alcohol withdrawal

I met my friend Chad when we were in the same frat in college. When we were in school, we all drank a lot. It was part of the culture. We would party every weekend, but when we graduated and started our careers, most of our fraternity brothers didn’t drink as much anymore; we had more important things to do.

At first, I thought Chad was doing the same thing, but over time, I realized he was still drinking a lot. Every time we hung out, no matter what setting or time of day, he always wanted to have a couple drinks. Even if I declined, he still insisted on drinking. I started to wonder if Chad had a drinking problem.

If you suspect someone has a problem with alcohol, you might want to watch for withdrawal symptoms when they’re not drinking. Alcohol withdrawal is common among people who are struggling with alcohol addiction.

Many drugs cause withdrawal symptoms that are uncomfortable and can make quitting hard. However, the symptoms of alcohol withdrawal can cause permanent health problems, including death. Alcohol detox is dangerous and should never be done at home. Alcohol detox should only be done under the supervision of an experienced, qualified professional.

In New Hampshire, 27% of residents ages 18 to 44 report binge drinking behavior. While binge drinking does not necessarily mean someone has alcohol use disorder (AUD, the medical term for alcoholism), it can be an indicator of AUD.

The Difference Between Casual Drinking and AUD

At first, I wondered if I might be overreacting. After all, we all used to drink a lot and I wasn’t an alcoholic, and neither were my other fraternity brothers. But the more I paid attention, the more obvious it became to me that Chad was not just a casual drinker.

Chad would always drink with the goal of getting drunk. He didn’t want to stop after one or two drinks, he wanted to go all night until he couldn’t drink anymore. I also noticed that he would drink when things got hard. One time when he got passed up for a promotion at work, he spent the whole next weekend drinking. I realized something was really wrong when he started lying to me about how much he was drinking.

Alcohol withdrawal does not occur in people who are simply casual drinkers. However, sometimes it can be difficult to tell the difference between someone who drinks regularly and someone who has a chemical dependency on alcohol.

Casual drinkers typically do not exhibit the warning signs of having AUD. They are able to stop drinking easily, and when they do drink, they are capable of drinking in moderation.

Someone with an alcohol dependency often:

  • Drinks to get drunk
  • Hides or tries to hide the extent of their drinking from their loved ones
  • Drinks instead of fulfilling obligations or responsibilities
  • Turns to alcohol when they face a new or unexpected hardship
  • Repeats destructive patterns revolving around drinking
  • Breaks promises to themselves and others regularly about how much they will drink

Short-Term Effects of Binge Drinking

Often when we would drink together, Chad would binge drink. He would drink until he threw up. He would sometimes joke in the mornings about how he didn’t remember anything about the night before. My friends and I would spend a lot of time when we were drinking trying to stop Chad from doing dangerous things, like getting behind the wheel of a car.

Binge drinking is not the same as AUD. People can binge drink without having AUD. However, people with AUD almost always binge drink. If someone exhibits the following behaviors and side effects regularly when they drink, they may experience withdrawal symptoms when they quit drinking.

Some of the short-term effects of binge drinking can include:

  • Poor judgment and an increase in risky decision-making
  • Upset stomach
  • Vomiting
  • Diarrhea
  • Temporary changes in vision and hearing
  • Poor coordination
  • Headaches
  • Blacking out (blocks of lost memory or time)
  • Symptoms of severe alcohol poisoning like seizures, passing out, or coma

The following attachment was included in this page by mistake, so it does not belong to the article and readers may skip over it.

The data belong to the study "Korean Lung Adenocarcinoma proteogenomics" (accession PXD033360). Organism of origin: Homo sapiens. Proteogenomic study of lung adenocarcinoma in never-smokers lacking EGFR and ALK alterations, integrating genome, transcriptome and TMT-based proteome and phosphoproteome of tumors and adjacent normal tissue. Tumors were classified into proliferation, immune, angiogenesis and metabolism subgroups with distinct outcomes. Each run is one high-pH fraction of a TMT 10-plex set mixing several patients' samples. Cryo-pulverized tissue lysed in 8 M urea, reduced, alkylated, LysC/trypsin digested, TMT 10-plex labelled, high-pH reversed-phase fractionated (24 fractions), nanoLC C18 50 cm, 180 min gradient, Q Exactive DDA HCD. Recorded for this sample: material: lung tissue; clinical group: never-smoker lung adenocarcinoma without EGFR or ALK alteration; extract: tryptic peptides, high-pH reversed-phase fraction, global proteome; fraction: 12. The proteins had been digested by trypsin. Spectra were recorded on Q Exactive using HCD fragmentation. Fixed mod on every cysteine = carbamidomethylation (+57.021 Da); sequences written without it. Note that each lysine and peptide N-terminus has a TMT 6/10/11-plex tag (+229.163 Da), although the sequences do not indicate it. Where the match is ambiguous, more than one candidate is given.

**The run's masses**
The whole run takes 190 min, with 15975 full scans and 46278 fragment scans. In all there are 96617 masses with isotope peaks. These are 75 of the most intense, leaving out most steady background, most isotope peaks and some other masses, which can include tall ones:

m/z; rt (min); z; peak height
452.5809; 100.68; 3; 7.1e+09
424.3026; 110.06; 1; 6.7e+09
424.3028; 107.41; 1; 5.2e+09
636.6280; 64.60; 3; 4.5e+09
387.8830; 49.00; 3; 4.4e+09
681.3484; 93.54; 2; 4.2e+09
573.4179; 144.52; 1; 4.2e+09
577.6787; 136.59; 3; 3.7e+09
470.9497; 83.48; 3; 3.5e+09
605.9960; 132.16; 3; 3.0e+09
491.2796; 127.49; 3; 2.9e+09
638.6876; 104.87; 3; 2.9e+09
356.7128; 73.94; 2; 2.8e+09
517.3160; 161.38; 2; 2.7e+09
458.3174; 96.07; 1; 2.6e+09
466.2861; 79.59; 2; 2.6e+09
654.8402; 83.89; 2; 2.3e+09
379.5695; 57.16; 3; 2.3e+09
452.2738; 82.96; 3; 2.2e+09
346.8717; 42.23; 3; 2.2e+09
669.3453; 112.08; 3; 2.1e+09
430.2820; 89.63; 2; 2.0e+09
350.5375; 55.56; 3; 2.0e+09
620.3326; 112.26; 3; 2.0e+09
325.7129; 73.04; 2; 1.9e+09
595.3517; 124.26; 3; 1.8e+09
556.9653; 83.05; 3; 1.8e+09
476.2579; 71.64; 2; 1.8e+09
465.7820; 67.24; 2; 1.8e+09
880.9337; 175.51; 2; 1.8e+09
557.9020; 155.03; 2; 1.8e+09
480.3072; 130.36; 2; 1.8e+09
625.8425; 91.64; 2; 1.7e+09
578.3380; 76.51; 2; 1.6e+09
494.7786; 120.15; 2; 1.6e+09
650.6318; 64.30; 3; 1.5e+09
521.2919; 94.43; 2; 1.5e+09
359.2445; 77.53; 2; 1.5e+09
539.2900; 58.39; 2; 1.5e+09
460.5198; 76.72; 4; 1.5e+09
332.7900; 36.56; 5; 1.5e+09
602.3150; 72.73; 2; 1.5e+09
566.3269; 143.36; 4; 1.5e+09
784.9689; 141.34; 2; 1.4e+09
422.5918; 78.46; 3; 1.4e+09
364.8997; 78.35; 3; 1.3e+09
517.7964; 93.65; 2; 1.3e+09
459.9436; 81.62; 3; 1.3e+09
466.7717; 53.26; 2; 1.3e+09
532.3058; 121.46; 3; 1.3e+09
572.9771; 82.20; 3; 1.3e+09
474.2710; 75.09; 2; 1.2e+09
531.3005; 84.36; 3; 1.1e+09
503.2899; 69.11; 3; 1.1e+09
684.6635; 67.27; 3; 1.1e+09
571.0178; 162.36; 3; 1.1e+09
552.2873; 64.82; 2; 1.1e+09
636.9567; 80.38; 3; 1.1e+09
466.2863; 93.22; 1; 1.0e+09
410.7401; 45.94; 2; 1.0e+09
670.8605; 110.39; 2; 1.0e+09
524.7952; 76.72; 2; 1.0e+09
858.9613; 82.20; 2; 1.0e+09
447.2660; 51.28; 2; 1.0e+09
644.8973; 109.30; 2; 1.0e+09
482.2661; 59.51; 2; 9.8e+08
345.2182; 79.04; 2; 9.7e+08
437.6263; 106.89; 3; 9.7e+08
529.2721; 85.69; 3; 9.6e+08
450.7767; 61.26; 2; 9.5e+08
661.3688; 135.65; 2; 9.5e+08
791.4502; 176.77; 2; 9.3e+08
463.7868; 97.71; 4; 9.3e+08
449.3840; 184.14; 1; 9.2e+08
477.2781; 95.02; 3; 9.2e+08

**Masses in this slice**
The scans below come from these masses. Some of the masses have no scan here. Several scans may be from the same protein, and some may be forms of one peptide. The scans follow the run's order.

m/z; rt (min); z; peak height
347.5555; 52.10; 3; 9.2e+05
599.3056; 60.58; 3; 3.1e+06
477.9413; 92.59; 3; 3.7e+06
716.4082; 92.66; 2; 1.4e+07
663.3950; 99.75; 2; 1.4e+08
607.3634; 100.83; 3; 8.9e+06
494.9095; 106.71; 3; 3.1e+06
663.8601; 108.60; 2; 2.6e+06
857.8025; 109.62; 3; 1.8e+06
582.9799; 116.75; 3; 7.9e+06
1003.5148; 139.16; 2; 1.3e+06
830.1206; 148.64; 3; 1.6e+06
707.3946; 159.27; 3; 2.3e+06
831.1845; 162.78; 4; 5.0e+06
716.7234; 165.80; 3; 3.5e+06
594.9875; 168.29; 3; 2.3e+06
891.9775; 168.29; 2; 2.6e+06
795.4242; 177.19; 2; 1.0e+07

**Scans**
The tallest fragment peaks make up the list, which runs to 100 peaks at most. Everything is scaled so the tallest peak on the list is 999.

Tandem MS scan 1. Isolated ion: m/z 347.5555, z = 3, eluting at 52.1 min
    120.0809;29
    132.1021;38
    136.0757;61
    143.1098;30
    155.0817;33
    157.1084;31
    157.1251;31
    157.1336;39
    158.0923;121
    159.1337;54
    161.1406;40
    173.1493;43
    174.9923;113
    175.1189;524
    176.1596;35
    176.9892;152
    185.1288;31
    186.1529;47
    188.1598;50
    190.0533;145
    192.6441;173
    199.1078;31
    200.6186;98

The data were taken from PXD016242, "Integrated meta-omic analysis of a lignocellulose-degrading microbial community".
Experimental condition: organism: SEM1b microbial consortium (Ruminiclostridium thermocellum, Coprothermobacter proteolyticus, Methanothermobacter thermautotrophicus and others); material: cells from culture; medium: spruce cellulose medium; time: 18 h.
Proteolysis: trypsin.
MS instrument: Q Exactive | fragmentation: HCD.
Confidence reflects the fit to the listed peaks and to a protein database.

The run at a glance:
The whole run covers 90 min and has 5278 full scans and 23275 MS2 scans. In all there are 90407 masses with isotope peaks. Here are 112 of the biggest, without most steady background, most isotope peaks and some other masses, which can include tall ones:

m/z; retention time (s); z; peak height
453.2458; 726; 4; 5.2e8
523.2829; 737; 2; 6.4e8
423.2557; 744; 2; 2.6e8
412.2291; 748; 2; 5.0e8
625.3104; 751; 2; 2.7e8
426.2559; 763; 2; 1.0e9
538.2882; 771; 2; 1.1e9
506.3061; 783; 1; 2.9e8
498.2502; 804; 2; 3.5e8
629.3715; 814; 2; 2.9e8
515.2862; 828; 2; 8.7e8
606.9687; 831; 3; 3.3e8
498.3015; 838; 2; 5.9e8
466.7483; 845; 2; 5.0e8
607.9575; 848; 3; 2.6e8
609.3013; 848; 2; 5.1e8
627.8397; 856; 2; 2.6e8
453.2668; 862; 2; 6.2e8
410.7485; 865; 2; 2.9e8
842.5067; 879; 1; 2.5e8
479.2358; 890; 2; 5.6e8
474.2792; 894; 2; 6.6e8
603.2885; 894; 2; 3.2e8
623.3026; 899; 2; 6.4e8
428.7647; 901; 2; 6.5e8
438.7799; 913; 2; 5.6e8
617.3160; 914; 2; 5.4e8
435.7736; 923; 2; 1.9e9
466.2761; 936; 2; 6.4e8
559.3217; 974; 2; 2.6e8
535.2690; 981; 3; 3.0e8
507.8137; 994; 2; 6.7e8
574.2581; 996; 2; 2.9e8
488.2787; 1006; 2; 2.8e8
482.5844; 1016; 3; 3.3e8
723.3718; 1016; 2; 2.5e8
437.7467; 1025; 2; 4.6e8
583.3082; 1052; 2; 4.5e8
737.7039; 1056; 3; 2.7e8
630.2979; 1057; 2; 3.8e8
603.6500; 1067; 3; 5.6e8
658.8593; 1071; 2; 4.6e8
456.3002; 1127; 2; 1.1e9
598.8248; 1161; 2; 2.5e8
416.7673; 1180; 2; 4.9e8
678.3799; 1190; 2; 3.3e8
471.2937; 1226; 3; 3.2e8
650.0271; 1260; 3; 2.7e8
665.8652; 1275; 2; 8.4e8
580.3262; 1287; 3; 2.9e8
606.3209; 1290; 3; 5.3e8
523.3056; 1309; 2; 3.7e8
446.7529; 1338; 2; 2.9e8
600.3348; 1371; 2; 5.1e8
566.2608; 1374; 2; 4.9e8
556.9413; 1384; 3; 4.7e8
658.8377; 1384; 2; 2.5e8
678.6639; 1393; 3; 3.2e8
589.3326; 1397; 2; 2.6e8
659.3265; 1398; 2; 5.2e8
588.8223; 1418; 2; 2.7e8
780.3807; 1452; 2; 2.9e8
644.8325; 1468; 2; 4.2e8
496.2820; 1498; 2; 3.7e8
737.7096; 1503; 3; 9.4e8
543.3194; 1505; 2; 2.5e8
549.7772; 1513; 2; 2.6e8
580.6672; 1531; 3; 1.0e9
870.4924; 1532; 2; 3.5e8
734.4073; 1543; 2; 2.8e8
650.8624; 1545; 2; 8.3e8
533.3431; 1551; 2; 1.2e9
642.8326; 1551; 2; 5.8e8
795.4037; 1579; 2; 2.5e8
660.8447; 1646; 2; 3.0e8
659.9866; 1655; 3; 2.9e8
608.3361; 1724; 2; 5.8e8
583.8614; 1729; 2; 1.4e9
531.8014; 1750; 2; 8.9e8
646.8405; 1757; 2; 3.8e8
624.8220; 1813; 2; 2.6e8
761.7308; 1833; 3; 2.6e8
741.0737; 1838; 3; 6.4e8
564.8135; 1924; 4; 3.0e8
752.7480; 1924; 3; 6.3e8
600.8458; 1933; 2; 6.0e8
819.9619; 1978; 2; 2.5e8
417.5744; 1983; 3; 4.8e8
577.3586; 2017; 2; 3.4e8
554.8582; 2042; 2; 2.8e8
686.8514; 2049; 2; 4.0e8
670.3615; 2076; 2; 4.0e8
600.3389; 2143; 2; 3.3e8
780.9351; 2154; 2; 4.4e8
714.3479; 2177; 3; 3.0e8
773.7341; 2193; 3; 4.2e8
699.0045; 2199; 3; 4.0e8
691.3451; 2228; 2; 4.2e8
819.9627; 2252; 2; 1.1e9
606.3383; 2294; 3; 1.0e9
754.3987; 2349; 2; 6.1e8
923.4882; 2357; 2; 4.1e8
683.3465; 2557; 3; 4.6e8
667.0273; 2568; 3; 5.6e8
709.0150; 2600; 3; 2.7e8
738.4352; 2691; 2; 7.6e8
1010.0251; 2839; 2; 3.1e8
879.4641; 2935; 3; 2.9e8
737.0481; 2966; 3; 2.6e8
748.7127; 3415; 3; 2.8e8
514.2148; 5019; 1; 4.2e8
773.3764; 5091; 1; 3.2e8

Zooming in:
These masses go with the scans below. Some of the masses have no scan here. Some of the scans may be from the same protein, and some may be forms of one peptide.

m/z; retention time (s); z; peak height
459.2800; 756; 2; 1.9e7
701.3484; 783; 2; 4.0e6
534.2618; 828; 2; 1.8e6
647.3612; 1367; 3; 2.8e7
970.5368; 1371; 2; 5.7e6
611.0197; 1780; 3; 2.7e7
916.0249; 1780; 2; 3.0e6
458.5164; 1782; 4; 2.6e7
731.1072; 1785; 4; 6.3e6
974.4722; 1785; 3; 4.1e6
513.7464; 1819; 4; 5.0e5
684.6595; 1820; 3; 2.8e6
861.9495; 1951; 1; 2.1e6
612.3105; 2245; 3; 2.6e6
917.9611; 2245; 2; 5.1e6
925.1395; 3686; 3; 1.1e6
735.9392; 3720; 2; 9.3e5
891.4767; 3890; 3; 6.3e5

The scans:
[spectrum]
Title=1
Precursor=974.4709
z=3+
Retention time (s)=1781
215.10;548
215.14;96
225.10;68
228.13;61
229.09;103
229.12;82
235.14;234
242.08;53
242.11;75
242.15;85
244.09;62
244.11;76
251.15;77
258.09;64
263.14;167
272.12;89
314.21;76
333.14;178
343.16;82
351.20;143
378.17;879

Long-Term Effects of AUD

Over time, Chad developed quite a few health problems. His blood pressure got really bad, and he wasn’t eating well or exercising. He developed a lot of stomach issues, including an ulcer and gastritis. Once, Chad even drunkenly told me that he was having issues with sexual performance.

In the long term, AUD can have many more dangerous side effects. People who show signs of long-term alcohol misuse are very likely to experience alcohol withdrawal when they quit drinking.

The effects of long-term alcohol misuse can include:

  • Vitamin B1 deficiency, which can lead to what’s known as alcohol-induced dementia
  • Brain damage resulting in poor reasoning and decision-making skills
  • High blood pressure
  • Stroke
  • Heart disease
  • Liver disease
  • Liver cancer
  • Throat cancer
  • Mouth cancer
  • Gastritis (inflamed stomach lining)
  • Ulcer
  • Sexual performance issues
  • Malnutrition

Early Withdrawal Symptoms

Eventually, Chad decided to try to stop drinking. I offered to stay with him while he was detoxing. If I had known what I know now, I would have insisted that he go to an alcohol treatment facility. The withdrawal symptoms started a few hours after Chad had his last drink. He started sweating through his clothes and throwing up. His hands were shaking so hard, he couldn’t even hold on to his phone.

I suggested that he try to sleep through it. He couldn’t sleep, and even if he did sleep for a few minutes, he couldn’t stay asleep. He had a bad headache and was very anxious about everything.

Every person’s body is different and may respond to withdrawal differently. However, early withdrawal symptoms can start in as little as six hours after the last drink. Alcohol withdrawal is very serious and can even be deadly. Detoxing should never be attempted without the supervision of a qualified, experienced professional.

These symptoms typically can include:

  • Anxiety
  • Headache
  • Insomnia, or an inability to fall asleep and stay asleep
  • Nausea
  • Vomiting
  • Unsteady hands
  • Intense sweating

Peak Withdrawal Symptoms

About half a day after he stopped drinking was when I started to get really scared. Chad started seeing and hearing things that I couldn’t see or hear. He kept talking, saying he was talking to his grandmother, who I knew had died back when we were in school.

The hallucinations were really scary for both of us. I didn’t know how to help him. I didn’t know if I should try to bring him back to reality or just let him live in the hallucination until it passed, but they didn’t stop, they went on for days.

Between 12 and 24 hours after the last drink, a person’s symptoms begin to worsen. In addition to the above-mentioned symptoms, hallucinations may begin to occur. A hallucination is when a person sees, hears, or feels things that are not really happening. While hallucinations themselves are not usually fatal, they can cause people to do things that may cause harm to themselves or others. These hallucinations often last about two days but have been known to last longer.